What is it? Set 429

I need some help with the second item in this week's post:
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Rob
Reply to
Rob H.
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2485 Relay contact force gauge. 2487 Phograph arm.
No idea on any of the others!
Reply to
Dennis
Am 23.02.2012 10:18, schrieb Rob H.:
2486 Looks like a tool that might come handy for changing gears in belt drives / line shafts ?
Reply to
Walter Kraft
2485: Maybe an ammeter.
2487: Stylus and arm of an old record player.
2488: Combined can opener and bottle cap remover.
Reply to
Dave Baker
2485 Measures the weight of an old phonograph stylus.
2490 For writing receipts, keeps a copy on a continuous roll.
Reply to
Gerald Ross
2486
Could it have been used to wax graphics etc. for paste-up?
Reply to
phorbin
Both of these are correct.
Reply to
Rob H.
2485 the reading from some kind of postal scale? 2486 looks like something the post office would use, to seal a glue strip. Roll it a couple times, to set the glue? 2487 is a robo vaccinator, used in sheep ranches, where they have to vaccinate hundreds of sheep. Most farmers neglect to change the needle every time. Either that, or it's the tone arm of a rather old accoustic record player. 2488 could be an electrical fence tightener. Either that, or it's a can and bottle opener. 2489 defenseive sword, designed with grips like a long reach grabber. So that patients in nursing homes can have some self defense against robbers. Either that, or egonomic knives for meat packing plant? 2490 cat carrier box, for the rich and famous cats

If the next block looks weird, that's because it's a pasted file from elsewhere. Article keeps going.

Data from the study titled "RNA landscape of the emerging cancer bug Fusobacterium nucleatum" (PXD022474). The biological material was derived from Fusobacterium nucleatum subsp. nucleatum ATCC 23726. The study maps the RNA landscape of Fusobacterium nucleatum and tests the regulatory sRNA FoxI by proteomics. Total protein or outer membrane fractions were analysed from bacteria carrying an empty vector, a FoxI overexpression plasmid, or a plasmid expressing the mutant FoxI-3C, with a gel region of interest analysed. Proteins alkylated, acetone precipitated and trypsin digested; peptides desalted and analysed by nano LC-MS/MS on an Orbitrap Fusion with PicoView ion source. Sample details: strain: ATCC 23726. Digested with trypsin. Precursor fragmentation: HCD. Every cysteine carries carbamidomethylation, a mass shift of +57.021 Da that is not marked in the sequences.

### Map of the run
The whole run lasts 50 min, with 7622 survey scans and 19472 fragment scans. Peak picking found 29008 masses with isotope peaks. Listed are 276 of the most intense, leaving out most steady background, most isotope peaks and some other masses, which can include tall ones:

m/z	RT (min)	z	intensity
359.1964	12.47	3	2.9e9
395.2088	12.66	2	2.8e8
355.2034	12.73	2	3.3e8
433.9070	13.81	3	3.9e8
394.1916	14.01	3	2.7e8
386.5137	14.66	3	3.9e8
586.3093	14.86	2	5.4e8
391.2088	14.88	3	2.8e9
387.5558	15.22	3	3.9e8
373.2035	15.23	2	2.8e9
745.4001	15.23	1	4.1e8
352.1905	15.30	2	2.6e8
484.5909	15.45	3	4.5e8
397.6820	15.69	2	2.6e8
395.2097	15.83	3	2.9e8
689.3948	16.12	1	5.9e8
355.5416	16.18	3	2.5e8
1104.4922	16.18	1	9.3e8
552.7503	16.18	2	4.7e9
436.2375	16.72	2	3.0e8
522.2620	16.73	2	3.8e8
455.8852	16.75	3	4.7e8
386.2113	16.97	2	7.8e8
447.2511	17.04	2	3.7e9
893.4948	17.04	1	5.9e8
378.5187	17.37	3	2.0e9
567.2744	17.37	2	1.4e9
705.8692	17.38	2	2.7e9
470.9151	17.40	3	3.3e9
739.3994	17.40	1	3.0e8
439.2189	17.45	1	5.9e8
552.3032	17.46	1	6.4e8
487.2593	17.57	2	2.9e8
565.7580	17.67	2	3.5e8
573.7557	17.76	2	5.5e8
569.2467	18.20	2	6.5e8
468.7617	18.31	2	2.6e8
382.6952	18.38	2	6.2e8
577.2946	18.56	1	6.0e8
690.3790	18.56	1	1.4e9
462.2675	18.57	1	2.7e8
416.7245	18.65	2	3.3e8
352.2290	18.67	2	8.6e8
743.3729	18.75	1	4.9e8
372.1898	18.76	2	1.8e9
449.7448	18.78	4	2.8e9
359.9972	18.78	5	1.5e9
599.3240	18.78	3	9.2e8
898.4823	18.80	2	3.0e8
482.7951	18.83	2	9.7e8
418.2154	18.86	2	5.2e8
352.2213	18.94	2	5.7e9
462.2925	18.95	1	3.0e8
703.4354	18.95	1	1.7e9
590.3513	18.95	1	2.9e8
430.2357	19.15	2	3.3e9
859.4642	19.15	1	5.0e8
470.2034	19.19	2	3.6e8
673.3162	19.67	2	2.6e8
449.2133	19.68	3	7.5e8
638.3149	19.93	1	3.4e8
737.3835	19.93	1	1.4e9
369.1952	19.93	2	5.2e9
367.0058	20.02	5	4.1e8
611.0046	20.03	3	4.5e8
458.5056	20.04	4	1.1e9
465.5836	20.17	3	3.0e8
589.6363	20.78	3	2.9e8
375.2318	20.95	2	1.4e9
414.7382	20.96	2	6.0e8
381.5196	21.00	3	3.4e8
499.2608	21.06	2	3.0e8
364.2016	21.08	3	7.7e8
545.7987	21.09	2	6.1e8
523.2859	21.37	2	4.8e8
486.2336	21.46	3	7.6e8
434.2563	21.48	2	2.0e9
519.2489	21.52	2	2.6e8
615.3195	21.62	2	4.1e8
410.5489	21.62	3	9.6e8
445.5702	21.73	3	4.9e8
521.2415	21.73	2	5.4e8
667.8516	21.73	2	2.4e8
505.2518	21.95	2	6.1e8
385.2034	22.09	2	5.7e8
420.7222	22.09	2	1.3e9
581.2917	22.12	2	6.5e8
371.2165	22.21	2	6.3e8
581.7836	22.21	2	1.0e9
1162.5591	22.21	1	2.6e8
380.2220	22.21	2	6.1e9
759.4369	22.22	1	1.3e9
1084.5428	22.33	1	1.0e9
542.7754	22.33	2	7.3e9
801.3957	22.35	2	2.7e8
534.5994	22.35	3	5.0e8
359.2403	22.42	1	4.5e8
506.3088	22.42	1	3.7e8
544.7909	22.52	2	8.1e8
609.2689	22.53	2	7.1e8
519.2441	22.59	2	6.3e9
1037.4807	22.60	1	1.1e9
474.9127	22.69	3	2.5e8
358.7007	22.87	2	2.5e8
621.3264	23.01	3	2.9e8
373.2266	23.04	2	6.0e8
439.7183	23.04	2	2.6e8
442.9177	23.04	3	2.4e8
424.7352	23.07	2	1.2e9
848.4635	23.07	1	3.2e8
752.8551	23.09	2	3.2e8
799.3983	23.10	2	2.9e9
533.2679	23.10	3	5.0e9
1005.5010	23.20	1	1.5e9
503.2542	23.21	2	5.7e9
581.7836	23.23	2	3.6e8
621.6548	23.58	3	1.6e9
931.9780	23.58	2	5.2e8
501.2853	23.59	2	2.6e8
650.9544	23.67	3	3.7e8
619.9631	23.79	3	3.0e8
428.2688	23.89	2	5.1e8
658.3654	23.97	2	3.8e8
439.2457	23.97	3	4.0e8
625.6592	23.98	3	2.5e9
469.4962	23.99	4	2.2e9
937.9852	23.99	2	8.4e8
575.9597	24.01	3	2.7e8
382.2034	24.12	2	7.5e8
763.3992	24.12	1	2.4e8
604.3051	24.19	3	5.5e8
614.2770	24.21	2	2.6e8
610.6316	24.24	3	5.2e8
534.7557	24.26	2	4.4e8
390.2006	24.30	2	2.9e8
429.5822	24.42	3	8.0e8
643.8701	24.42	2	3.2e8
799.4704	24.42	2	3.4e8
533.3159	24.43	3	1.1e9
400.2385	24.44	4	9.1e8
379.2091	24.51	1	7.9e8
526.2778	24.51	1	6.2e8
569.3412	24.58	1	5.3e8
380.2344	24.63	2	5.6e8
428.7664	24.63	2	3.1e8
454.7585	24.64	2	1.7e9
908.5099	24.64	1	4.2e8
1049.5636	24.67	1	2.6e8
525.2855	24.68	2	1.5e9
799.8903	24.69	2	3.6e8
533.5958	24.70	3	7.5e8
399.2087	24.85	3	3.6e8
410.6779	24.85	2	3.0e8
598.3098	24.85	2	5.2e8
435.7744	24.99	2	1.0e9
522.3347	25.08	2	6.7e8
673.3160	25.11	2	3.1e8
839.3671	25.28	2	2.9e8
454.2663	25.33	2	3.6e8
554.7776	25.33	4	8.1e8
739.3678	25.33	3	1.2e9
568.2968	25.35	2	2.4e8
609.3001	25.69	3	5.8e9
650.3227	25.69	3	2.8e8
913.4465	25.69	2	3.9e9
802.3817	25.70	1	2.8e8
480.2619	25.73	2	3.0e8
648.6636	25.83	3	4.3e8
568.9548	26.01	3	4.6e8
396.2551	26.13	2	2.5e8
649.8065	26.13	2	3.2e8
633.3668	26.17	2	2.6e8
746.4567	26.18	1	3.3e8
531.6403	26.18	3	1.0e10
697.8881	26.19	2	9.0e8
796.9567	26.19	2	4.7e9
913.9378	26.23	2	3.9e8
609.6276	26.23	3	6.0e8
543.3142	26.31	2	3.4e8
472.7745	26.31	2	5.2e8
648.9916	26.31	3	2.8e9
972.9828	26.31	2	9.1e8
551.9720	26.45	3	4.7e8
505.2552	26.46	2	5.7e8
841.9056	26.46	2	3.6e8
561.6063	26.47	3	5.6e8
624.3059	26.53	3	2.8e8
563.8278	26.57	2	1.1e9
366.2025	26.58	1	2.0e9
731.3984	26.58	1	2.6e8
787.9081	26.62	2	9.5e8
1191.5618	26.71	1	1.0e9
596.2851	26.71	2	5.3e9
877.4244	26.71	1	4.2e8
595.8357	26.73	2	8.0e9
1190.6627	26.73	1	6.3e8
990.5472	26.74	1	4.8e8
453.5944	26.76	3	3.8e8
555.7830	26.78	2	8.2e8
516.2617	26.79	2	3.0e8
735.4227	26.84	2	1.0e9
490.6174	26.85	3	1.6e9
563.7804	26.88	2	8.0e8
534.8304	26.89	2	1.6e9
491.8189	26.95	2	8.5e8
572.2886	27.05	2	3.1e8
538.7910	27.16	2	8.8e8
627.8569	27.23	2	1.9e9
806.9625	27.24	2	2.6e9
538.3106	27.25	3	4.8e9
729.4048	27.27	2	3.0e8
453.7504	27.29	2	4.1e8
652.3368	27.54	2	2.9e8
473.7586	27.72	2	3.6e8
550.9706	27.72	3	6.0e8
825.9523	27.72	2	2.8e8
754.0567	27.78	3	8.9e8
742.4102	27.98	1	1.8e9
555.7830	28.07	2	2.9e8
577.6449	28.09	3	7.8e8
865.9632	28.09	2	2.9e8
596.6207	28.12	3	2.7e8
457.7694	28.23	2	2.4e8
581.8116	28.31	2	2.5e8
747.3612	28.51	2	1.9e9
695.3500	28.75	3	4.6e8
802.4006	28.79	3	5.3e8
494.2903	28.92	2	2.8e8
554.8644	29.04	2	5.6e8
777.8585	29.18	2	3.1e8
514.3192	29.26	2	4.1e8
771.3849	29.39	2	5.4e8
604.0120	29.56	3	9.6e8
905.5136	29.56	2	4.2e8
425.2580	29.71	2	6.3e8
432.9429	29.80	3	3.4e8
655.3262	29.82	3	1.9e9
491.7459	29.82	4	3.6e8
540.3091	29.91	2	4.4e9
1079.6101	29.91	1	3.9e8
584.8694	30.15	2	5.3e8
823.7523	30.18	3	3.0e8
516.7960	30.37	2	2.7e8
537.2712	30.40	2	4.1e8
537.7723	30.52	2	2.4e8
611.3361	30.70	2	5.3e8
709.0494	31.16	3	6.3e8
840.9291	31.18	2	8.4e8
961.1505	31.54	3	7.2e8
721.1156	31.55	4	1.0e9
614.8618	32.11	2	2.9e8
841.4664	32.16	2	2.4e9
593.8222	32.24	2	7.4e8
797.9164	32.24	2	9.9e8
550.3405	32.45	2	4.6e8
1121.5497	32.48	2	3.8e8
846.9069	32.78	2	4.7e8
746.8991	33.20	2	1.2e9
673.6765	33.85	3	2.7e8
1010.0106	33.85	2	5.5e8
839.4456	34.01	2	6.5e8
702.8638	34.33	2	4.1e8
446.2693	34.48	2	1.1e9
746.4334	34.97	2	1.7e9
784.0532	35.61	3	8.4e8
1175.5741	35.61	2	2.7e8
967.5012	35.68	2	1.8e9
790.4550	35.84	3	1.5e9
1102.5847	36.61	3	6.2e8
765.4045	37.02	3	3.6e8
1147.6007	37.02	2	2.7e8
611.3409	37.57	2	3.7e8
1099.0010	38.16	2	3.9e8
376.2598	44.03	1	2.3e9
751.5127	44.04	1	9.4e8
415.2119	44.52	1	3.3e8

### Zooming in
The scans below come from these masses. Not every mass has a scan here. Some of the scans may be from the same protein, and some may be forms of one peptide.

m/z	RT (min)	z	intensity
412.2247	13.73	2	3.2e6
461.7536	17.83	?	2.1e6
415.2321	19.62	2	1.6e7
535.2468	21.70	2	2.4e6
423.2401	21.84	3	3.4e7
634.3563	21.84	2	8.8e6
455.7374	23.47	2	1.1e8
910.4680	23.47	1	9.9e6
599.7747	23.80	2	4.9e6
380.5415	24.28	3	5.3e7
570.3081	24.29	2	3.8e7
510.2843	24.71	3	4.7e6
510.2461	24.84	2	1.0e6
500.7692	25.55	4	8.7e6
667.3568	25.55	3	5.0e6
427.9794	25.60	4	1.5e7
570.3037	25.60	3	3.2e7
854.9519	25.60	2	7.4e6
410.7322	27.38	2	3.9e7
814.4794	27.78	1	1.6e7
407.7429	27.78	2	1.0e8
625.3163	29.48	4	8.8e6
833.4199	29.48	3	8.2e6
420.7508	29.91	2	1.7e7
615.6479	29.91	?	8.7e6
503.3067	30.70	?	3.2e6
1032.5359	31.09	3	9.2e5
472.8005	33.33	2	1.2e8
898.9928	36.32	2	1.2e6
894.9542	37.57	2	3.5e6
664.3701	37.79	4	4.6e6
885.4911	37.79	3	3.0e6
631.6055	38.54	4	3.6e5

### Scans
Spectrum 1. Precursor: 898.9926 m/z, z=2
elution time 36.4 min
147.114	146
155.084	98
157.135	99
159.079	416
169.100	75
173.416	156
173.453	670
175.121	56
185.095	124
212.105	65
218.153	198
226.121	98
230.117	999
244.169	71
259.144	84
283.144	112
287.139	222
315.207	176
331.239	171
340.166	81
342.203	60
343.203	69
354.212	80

Christopher A. Young Learn more about Jesus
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I need some help with the second item in this week's post:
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Rob
Reply to
Stormin Mormon
Oh, bother. I bet you're right. My Dad used to use a waxer, to do cut and paste. He used to use a wooden thing to press down the waxed part. But, that could be just exactly it.
Christopher A. Young Learn more about Jesus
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2486
Could it have been used to wax graphics etc. for paste-up?
Reply to
Stormin Mormon
"Rob H." fired this volley in news: snipped-for-privacy@news6.newsguy.com:
2489 sure looks like a set of real mean cock spurs.
Lloyd
Reply to
Lloyd E. Sponenburgh
2485: Mail Scale? 2486: Flooring roller? 2487: Victrola Arm Needle? 2488: Can opener, tab puller 2489: Scissors, but for who or what? Sheep Shearers? 2490: Music Player?
Reply to
Kenefick
Posting from Rec.crafts.metalworking as always.
2485) A stylus (phonograph needle) pressure gauge. A fairly old one, given that there are two scales. The grams (red) scale is right for higher quality turntables and the Ounce scale (blue or black).
Note the two dimples in the flat spring -- the first quite near the end which is clamped, and the other perhaps 3/4" or 1" up from it.